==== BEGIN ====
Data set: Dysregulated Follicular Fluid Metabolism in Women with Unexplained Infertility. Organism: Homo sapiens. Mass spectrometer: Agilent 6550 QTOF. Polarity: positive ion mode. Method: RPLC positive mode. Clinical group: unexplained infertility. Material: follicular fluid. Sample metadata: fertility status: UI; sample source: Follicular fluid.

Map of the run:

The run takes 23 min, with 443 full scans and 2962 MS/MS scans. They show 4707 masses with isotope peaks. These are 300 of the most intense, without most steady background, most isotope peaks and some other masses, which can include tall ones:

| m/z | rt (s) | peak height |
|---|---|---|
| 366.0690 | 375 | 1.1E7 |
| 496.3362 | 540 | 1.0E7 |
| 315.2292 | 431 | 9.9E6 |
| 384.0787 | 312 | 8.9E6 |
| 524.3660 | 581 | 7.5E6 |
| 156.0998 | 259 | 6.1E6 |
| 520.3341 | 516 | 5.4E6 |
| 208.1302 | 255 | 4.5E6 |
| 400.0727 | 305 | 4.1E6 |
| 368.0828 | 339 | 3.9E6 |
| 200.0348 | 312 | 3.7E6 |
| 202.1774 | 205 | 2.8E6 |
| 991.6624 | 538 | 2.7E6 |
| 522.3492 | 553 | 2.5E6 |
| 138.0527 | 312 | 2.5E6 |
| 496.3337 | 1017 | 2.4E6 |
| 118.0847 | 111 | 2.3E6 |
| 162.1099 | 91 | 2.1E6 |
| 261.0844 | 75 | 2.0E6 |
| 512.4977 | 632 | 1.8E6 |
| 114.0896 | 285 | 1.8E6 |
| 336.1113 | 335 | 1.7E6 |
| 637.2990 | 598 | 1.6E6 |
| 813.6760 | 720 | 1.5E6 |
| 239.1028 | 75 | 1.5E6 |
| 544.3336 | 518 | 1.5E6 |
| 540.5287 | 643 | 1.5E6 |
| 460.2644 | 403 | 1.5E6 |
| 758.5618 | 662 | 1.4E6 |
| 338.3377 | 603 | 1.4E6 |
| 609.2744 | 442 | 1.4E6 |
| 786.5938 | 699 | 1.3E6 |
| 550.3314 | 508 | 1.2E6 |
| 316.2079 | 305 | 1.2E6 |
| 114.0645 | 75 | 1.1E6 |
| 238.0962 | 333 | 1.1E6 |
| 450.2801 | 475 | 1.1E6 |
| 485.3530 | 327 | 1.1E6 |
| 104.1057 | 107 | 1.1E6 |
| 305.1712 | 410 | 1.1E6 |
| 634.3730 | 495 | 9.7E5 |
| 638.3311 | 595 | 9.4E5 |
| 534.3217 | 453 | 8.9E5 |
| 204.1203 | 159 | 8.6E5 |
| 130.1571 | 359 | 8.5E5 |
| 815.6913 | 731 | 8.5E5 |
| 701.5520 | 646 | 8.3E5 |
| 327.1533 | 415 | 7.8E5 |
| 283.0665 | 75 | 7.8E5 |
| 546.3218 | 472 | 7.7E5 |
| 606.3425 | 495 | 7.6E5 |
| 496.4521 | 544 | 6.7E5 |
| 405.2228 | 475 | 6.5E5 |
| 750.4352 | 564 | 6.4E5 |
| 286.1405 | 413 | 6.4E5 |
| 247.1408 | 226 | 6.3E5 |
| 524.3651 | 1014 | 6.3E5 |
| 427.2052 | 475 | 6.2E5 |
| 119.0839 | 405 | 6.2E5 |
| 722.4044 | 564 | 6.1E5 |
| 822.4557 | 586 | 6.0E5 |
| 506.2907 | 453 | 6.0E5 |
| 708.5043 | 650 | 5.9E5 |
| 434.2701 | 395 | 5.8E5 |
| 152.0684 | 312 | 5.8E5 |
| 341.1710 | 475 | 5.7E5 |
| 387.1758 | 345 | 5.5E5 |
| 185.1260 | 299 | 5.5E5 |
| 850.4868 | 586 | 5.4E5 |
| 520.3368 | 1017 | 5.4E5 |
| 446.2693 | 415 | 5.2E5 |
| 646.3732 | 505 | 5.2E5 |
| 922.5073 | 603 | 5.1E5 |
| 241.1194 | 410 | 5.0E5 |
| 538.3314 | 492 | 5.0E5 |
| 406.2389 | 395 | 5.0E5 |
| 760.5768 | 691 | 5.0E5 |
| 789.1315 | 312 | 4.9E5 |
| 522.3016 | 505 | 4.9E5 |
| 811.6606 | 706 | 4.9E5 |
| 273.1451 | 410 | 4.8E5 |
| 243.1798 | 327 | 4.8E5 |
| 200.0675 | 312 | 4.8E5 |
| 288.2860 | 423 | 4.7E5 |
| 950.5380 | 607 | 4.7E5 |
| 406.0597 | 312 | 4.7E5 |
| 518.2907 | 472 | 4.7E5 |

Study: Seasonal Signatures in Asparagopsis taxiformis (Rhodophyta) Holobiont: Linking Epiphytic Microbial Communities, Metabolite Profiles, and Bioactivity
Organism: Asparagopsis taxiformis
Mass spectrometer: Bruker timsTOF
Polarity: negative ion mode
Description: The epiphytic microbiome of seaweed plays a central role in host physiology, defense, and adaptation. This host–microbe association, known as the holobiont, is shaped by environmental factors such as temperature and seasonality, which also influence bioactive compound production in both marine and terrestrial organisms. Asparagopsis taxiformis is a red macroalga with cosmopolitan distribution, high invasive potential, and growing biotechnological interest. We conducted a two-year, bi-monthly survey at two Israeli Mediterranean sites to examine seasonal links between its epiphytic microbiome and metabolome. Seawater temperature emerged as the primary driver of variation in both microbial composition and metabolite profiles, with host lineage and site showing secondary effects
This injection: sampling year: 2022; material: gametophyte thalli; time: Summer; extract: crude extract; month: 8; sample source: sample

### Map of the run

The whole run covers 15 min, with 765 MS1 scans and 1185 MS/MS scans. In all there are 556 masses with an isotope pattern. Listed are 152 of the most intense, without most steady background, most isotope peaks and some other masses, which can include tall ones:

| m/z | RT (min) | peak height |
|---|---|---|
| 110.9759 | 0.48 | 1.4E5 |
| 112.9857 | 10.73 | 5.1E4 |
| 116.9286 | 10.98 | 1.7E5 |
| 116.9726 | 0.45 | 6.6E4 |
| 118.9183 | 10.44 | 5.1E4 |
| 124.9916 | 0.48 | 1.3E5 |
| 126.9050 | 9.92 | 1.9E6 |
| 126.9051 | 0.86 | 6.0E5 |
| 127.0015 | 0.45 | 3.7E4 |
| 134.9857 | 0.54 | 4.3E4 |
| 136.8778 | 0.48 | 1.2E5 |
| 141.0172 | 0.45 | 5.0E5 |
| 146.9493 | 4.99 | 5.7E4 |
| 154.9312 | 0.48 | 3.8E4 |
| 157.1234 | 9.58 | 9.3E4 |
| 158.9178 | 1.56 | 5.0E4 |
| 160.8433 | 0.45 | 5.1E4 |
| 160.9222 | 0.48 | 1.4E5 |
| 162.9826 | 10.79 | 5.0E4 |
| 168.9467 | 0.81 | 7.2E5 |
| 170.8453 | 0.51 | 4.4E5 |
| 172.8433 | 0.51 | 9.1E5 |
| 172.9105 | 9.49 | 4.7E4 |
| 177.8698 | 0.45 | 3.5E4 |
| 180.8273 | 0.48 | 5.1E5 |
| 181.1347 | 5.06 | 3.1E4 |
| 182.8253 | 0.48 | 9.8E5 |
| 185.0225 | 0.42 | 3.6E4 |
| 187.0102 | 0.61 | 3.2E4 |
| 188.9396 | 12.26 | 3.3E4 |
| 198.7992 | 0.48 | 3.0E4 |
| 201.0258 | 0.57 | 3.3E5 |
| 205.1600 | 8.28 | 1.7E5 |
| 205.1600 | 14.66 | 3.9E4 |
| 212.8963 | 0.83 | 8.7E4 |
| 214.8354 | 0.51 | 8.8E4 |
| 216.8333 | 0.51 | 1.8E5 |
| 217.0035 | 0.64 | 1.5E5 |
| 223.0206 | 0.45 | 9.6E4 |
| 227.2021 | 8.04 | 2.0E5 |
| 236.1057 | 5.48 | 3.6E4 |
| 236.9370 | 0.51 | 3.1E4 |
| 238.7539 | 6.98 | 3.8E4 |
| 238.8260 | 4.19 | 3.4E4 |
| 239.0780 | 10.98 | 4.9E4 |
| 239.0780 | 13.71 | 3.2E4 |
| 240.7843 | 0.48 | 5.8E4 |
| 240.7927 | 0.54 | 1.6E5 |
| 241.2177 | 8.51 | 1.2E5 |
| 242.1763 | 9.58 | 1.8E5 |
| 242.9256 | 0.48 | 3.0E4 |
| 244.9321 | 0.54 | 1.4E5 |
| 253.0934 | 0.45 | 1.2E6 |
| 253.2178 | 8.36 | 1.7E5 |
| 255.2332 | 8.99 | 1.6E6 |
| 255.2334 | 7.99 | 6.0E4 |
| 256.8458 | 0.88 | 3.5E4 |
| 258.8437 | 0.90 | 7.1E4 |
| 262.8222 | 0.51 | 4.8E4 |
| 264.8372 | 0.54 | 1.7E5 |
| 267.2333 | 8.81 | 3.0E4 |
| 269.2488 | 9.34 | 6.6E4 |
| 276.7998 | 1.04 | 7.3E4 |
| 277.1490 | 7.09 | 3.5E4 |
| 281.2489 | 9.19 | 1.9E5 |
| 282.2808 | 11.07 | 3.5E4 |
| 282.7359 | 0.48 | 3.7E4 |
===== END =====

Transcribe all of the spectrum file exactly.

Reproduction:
Data set: Dysregulated Follicular Fluid Metabolism in Women with Unexplained Infertility. Organism: Homo sapiens. Mass spectrometer: Agilent 6550 QTOF. Polarity: positive ion mode. Method: RPLC positive mode. Clinical group: unexplained infertility. Material: follicular fluid. Sample metadata: fertility status: UI; sample source: Follicular fluid.

Map of the run:

The run takes 23 min, with 443 full scans and 2962 MS/MS scans. They show 4707 masses with isotope peaks. These are 300 of the most intense, without most steady background, most isotope peaks and some other masses, which can include tall ones:

| m/z | rt (s) | peak height |
|---|---|---|
| 366.0690 | 375 | 1.1E7 |
| 496.3362 | 540 | 1.0E7 |
| 315.2292 | 431 | 9.9E6 |
| 384.0787 | 312 | 8.9E6 |
| 524.3660 | 581 | 7.5E6 |
| 156.0998 | 259 | 6.1E6 |
| 520.3341 | 516 | 5.4E6 |
| 208.1302 | 255 | 4.5E6 |
| 400.0727 | 305 | 4.1E6 |
| 368.0828 | 339 | 3.9E6 |
| 200.0348 | 312 | 3.7E6 |
| 202.1774 | 205 | 2.8E6 |
| 991.6624 | 538 | 2.7E6 |
| 522.3492 | 553 | 2.5E6 |
| 138.0527 | 312 | 2.5E6 |
| 496.3337 | 1017 | 2.4E6 |
| 118.0847 | 111 | 2.3E6 |
| 162.1099 | 91 | 2.1E6 |
| 261.0844 | 75 | 2.0E6 |
| 512.4977 | 632 | 1.8E6 |
| 114.0896 | 285 | 1.8E6 |
| 336.1113 | 335 | 1.7E6 |
| 637.2990 | 598 | 1.6E6 |
| 813.6760 | 720 | 1.5E6 |
| 239.1028 | 75 | 1.5E6 |
| 544.3336 | 518 | 1.5E6 |
| 540.5287 | 643 | 1.5E6 |
| 460.2644 | 403 | 1.5E6 |
| 758.5618 | 662 | 1.4E6 |
| 338.3377 | 603 | 1.4E6 |
| 609.2744 | 442 | 1.4E6 |
| 786.5938 | 699 | 1.3E6 |
| 550.3314 | 508 | 1.2E6 |
| 316.2079 | 305 | 1.2E6 |
| 114.0645 | 75 | 1.1E6 |
| 238.0962 | 333 | 1.1E6 |
| 450.2801 | 475 | 1.1E6 |
| 485.3530 | 327 | 1.1E6 |
| 104.1057 | 107 | 1.1E6 |
| 305.1712 | 410 | 1.1E6 |
| 634.3730 | 495 | 9.7E5 |
| 638.3311 | 595 | 9.4E5 |
| 534.3217 | 453 | 8.9E5 |
| 204.1203 | 159 | 8.6E5 |
| 130.1571 | 359 | 8.5E5 |
| 815.6913 | 731 | 8.5E5 |
| 701.5520 | 646 | 8.3E5 |
| 327.1533 | 415 | 7.8E5 |
| 283.0665 | 75 | 7.8E5 |
| 546.3218 | 472 | 7.7E5 |
| 606.3425 | 495 | 7.6E5 |
| 496.4521 | 544 | 6.7E5 |
| 405.2228 | 475 | 6.5E5 |
| 750.4352 | 564 | 6.4E5 |
| 286.1405 | 413 | 6.4E5 |
| 247.1408 | 226 | 6.3E5 |
| 524.3651 | 1014 | 6.3E5 |
| 427.2052 | 475 | 6.2E5 |
| 119.0839 | 405 | 6.2E5 |
| 722.4044 | 564 | 6.1E5 |
| 822.4557 | 586 | 6.0E5 |
| 506.2907 | 453 | 6.0E5 |
| 708.5043 | 650 | 5.9E5 |
| 434.2701 | 395 | 5.8E5 |
| 152.0684 | 312 | 5.8E5 |
| 341.1710 | 475 | 5.7E5 |
| 387.1758 | 345 | 5.5E5 |
| 185.1260 | 299 | 5.5E5 |
| 850.4868 | 586 | 5.4E5 |
| 520.3368 | 1017 | 5.4E5 |
| 446.2693 | 415 | 5.2E5 |
| 646.3732 | 505 | 5.2E5 |
| 922.5073 | 603 | 5.1E5 |
| 241.1194 | 410 | 5.0E5 |
| 538.3314 | 492 | 5.0E5 |
| 406.2389 | 395 | 5.0E5 |
| 760.5768 | 691 | 5.0E5 |
| 789.1315 | 312 | 4.9E5 |
| 522.3016 | 505 | 4.9E5 |
| 811.6606 | 706 | 4.9E5 |
| 273.1451 | 410 | 4.8E5 |
| 243.1798 | 327 | 4.8E5 |
| 200.0675 | 312 | 4.8E5 |
| 288.2860 | 423 | 4.7E5 |
| 950.5380 | 607 | 4.7E5 |
| 406.0597 | 312 | 4.7E5 |
| 518.2907 | 472 | 4.7E5 |

Study: Seasonal Signatures in Asparagopsis taxiformis (Rhodophyta) Holobiont: Linking Epiphytic Microbial Communities, Metabolite Profiles, and Bioactivity
Organism: Asparagopsis taxiformis
Mass spectrometer: Bruker timsTOF
Polarity: negative ion mode
Description: The epiphytic microbiome of seaweed plays a central role in host physiology, defense, and adaptation. This host–microbe association, known as the holobiont, is shaped by environmental factors such as temperature and seasonality, which also influence bioactive compound production in both marine and terrestrial organisms. Asparagopsis taxiformis is a red macroalga with cosmopolitan distribution, high invasive potential, and growing biotechnological interest. We conducted a two-year, bi-monthly survey at two Israeli Mediterranean sites to examine seasonal links between its epiphytic microbiome and metabolome. Seawater temperature emerged as the primary driver of variation in both microbial composition and metabolite profiles, with host lineage and site showing secondary effects
This injection: sampling year: 2022; material: gametophyte thalli; time: Summer; extract: crude extract; month: 8; sample source: sample

### Map of the run

The whole run covers 15 min, with 765 MS1 scans and 1185 MS/MS scans. In all there are 556 masses with an isotope pattern. Listed are 152 of the most intense, without most steady background, most isotope peaks and some other masses, which can include tall ones:

| m/z | RT (min) | peak height |
|---|---|---|
| 110.9759 | 0.48 | 1.4E5 |
| 112.9857 | 10.73 | 5.1E4 |
| 116.9286 | 10.98 | 1.7E5 |
| 116.9726 | 0.45 | 6.6E4 |
| 118.9183 | 10.44 | 5.1E4 |
| 124.9916 | 0.48 | 1.3E5 |
| 126.9050 | 9.92 | 1.9E6 |
| 126.9051 | 0.86 | 6.0E5 |
| 127.0015 | 0.45 | 3.7E4 |
| 134.9857 | 0.54 | 4.3E4 |
| 136.8778 | 0.48 | 1.2E5 |
| 141.0172 | 0.45 | 5.0E5 |
| 146.9493 | 4.99 | 5.7E4 |
| 154.9312 | 0.48 | 3.8E4 |
| 157.1234 | 9.58 | 9.3E4 |
| 158.9178 | 1.56 | 5.0E4 |
| 160.8433 | 0.45 | 5.1E4 |
| 160.9222 | 0.48 | 1.4E5 |
| 162.9826 | 10.79 | 5.0E4 |
| 168.9467 | 0.81 | 7.2E5 |
| 170.8453 | 0.51 | 4.4E5 |
| 172.8433 | 0.51 | 9.1E5 |
| 172.9105 | 9.49 | 4.7E4 |
| 177.8698 | 0.45 | 3.5E4 |
| 180.8273 | 0.48 | 5.1E5 |
| 181.1347 | 5.06 | 3.1E4 |
| 182.8253 | 0.48 | 9.8E5 |
| 185.0225 | 0.42 | 3.6E4 |
| 187.0102 | 0.61 | 3.2E4 |
| 188.9396 | 12.26 | 3.3E4 |
| 198.7992 | 0.48 | 3.0E4 |
| 201.0258 | 0.57 | 3.3E5 |
| 205.1600 | 8.28 | 1.7E5 |
| 205.1600 | 14.66 | 3.9E4 |
| 212.8963 | 0.83 | 8.7E4 |
| 214.8354 | 0.51 | 8.8E4 |
| 216.8333 | 0.51 | 1.8E5 |
| 217.0035 | 0.64 | 1.5E5 |
| 223.0206 | 0.45 | 9.6E4 |
| 227.2021 | 8.04 | 2.0E5 |
| 236.1057 | 5.48 | 3.6E4 |
| 236.9370 | 0.51 | 3.1E4 |
| 238.7539 | 6.98 | 3.8E4 |
| 238.8260 | 4.19 | 3.4E4 |
| 239.0780 | 10.98 | 4.9E4 |
| 239.0780 | 13.71 | 3.2E4 |
| 240.7843 | 0.48 | 5.8E4 |
| 240.7927 | 0.54 | 1.6E5 |
| 241.2177 | 8.51 | 1.2E5 |
| 242.1763 | 9.58 | 1.8E5 |
| 242.9256 | 0.48 | 3.0E4 |
| 244.9321 | 0.54 | 1.4E5 |
| 253.0934 | 0.45 | 1.2E6 |
| 253.2178 | 8.36 | 1.7E5 |
| 255.2332 | 8.99 | 1.6E6 |
| 255.2334 | 7.99 | 6.0E4 |
| 256.8458 | 0.88 | 3.5E4 |
| 258.8437 | 0.90 | 7.1E4 |
| 262.8222 | 0.51 | 4.8E4 |
| 264.8372 | 0.54 | 1.7E5 |
| 267.2333 | 8.81 | 3.0E4 |
| 269.2488 | 9.34 | 6.6E4 |
| 276.7998 | 1.04 | 7.3E4 |
| 277.1490 | 7.09 | 3.5E4 |
| 281.2489 | 9.19 | 1.9E5 |
| 282.2808 | 11.07 | 3.5E4 |
| 282.7359 | 0.48 | 3.7E4 |